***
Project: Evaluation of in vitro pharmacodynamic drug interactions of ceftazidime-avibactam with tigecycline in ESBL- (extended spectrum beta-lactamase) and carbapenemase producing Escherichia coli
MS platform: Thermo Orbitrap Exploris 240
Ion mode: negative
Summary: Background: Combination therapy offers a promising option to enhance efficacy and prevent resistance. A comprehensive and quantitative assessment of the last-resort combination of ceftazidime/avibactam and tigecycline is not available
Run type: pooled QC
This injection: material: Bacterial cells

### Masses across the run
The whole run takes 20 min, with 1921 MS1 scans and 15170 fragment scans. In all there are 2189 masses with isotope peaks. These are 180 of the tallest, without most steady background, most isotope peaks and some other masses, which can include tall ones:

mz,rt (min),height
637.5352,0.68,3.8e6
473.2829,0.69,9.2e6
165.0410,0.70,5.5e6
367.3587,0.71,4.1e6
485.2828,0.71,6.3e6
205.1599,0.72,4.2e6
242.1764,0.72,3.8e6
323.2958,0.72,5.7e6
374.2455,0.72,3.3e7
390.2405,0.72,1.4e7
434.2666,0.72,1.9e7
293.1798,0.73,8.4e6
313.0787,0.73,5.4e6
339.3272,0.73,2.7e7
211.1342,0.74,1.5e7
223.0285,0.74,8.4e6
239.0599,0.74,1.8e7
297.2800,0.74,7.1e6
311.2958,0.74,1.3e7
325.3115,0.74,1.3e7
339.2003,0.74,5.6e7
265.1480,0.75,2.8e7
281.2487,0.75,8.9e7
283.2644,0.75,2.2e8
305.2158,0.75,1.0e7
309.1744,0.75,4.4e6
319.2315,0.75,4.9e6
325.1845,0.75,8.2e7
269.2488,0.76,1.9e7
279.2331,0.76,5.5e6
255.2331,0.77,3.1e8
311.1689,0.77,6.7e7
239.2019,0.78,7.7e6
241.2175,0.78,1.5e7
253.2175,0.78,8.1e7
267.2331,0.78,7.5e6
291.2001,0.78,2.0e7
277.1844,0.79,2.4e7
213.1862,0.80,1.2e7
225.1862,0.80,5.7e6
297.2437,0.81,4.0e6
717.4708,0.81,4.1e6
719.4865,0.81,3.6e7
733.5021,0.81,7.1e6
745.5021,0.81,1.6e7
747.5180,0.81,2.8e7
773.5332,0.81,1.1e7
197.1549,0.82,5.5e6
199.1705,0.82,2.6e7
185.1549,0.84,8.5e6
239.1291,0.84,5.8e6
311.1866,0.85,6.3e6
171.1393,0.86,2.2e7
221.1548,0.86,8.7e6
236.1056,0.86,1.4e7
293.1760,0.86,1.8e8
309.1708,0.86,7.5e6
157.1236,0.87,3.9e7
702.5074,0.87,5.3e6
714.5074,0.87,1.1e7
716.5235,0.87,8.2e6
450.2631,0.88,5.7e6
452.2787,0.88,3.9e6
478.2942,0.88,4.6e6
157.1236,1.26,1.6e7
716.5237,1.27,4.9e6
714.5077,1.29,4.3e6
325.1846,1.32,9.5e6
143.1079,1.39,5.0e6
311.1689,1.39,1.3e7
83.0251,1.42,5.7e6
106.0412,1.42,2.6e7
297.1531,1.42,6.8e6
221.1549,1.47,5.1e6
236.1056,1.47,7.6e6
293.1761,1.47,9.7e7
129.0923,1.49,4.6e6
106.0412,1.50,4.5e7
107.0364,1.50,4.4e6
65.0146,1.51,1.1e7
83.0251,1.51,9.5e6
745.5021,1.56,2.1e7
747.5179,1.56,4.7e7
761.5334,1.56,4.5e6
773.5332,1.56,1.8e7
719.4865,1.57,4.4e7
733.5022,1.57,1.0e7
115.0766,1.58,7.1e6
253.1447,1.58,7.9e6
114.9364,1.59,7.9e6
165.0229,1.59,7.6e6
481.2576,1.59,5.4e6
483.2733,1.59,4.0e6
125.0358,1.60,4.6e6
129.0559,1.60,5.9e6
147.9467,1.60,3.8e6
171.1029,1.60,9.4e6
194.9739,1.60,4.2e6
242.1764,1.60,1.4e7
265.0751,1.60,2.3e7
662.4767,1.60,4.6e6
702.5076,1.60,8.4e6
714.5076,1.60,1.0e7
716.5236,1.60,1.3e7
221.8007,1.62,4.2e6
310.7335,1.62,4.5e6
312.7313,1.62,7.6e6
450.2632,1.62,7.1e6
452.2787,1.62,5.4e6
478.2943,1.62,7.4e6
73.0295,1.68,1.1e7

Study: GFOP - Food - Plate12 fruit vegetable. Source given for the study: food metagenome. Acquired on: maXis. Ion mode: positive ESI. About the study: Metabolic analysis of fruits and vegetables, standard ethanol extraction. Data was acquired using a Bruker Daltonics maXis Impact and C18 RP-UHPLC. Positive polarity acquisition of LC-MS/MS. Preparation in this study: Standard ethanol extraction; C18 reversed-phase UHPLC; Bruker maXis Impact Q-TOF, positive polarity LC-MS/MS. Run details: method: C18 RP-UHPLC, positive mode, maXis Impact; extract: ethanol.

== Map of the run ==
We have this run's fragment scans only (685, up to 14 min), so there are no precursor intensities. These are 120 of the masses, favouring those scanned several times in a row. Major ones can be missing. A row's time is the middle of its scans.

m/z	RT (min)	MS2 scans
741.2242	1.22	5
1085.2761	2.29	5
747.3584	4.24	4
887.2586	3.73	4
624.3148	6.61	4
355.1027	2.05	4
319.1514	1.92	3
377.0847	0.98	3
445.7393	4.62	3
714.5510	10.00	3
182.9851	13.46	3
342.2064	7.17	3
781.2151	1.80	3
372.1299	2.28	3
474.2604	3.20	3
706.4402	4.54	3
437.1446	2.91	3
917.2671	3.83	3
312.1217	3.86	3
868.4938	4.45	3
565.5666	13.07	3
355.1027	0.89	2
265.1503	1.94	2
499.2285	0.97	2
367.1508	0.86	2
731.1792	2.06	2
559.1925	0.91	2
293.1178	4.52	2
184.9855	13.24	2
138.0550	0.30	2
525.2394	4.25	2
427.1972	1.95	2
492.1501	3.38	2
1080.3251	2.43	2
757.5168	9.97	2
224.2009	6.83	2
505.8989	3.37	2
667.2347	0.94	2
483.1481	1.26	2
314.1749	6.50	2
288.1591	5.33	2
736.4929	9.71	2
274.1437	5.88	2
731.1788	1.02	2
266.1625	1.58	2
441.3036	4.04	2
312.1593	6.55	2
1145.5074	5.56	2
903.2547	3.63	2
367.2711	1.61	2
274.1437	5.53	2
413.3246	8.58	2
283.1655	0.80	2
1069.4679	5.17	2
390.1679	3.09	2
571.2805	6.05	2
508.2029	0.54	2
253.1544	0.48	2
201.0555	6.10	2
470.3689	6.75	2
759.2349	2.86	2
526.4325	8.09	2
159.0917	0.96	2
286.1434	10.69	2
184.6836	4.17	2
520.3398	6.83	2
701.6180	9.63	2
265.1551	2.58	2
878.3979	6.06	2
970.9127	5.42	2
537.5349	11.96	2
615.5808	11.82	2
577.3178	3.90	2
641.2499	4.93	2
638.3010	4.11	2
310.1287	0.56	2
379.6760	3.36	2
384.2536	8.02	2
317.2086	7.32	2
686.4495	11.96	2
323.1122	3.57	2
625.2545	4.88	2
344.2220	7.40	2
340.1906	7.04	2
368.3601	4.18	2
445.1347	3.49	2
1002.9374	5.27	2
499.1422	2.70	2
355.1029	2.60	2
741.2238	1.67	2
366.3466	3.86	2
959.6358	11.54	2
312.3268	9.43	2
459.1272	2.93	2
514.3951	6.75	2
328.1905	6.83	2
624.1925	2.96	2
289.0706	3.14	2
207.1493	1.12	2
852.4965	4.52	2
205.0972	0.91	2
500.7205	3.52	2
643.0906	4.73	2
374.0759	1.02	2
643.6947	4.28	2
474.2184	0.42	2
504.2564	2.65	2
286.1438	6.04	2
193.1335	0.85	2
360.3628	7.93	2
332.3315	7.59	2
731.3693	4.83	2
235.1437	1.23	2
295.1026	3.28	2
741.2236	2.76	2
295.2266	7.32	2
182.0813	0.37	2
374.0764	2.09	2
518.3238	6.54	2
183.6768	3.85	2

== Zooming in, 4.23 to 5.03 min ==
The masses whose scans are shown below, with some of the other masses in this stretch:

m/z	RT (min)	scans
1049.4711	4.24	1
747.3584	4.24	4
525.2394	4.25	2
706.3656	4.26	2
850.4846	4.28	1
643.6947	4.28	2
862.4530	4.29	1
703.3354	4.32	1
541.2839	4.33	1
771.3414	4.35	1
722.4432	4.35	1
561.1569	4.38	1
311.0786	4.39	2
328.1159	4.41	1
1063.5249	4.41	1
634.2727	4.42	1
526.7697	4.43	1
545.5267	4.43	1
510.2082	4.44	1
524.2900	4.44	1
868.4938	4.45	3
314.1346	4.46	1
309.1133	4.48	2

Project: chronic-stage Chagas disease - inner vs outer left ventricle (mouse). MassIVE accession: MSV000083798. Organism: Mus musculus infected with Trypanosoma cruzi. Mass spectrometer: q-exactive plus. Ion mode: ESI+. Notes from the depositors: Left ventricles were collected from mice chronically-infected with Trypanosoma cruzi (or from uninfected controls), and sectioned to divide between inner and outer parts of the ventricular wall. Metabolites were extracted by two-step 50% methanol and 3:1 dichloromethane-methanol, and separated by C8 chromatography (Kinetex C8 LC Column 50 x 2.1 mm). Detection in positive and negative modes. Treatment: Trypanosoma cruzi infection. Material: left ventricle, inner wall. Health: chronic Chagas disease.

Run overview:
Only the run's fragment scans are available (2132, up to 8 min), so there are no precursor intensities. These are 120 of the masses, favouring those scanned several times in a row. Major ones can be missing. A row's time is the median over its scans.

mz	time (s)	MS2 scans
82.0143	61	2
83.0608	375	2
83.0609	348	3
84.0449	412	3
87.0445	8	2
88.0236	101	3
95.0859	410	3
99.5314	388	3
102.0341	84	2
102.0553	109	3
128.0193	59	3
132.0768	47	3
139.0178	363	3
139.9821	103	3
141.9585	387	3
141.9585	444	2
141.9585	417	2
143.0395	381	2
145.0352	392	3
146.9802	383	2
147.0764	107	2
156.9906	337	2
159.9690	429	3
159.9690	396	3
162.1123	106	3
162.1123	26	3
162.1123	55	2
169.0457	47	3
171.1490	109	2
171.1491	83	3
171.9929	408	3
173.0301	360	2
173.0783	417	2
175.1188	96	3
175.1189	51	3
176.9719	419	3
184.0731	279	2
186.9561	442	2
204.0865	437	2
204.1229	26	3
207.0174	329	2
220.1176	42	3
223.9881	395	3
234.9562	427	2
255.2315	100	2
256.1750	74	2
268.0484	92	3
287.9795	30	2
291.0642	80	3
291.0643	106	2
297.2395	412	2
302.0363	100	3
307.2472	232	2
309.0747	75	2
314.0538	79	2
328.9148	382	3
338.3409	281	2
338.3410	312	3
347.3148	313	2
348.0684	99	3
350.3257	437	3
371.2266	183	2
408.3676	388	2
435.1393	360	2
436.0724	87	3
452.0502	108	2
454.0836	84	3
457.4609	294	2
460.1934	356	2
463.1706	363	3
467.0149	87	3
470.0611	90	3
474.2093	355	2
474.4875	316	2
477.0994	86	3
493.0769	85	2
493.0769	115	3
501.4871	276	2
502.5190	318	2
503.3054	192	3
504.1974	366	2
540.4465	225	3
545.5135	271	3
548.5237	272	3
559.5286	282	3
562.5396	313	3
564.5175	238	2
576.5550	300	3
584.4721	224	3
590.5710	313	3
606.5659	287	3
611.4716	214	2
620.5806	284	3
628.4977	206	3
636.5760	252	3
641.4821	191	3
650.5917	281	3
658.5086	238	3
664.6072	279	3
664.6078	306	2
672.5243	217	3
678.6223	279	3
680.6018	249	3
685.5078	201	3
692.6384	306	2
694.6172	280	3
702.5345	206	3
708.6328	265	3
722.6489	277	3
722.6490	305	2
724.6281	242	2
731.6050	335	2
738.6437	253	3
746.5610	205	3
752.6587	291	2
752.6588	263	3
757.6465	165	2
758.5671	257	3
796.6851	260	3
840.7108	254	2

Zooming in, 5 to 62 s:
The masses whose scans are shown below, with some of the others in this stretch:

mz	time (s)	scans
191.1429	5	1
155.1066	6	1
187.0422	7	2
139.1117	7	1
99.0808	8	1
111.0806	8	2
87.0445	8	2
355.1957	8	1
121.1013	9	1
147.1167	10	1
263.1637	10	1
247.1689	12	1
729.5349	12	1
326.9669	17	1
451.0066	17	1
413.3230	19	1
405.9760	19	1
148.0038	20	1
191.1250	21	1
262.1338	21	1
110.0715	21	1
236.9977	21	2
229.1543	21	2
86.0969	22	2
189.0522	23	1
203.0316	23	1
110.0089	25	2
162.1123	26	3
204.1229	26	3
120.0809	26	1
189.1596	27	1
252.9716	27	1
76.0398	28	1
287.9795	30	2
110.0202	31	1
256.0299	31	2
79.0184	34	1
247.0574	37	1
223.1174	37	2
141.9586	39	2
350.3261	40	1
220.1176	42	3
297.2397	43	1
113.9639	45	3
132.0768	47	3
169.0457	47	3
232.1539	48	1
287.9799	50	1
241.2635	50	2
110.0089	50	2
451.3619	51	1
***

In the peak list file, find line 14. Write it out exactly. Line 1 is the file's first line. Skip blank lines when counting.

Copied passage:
485.2828,0.71,6.3e6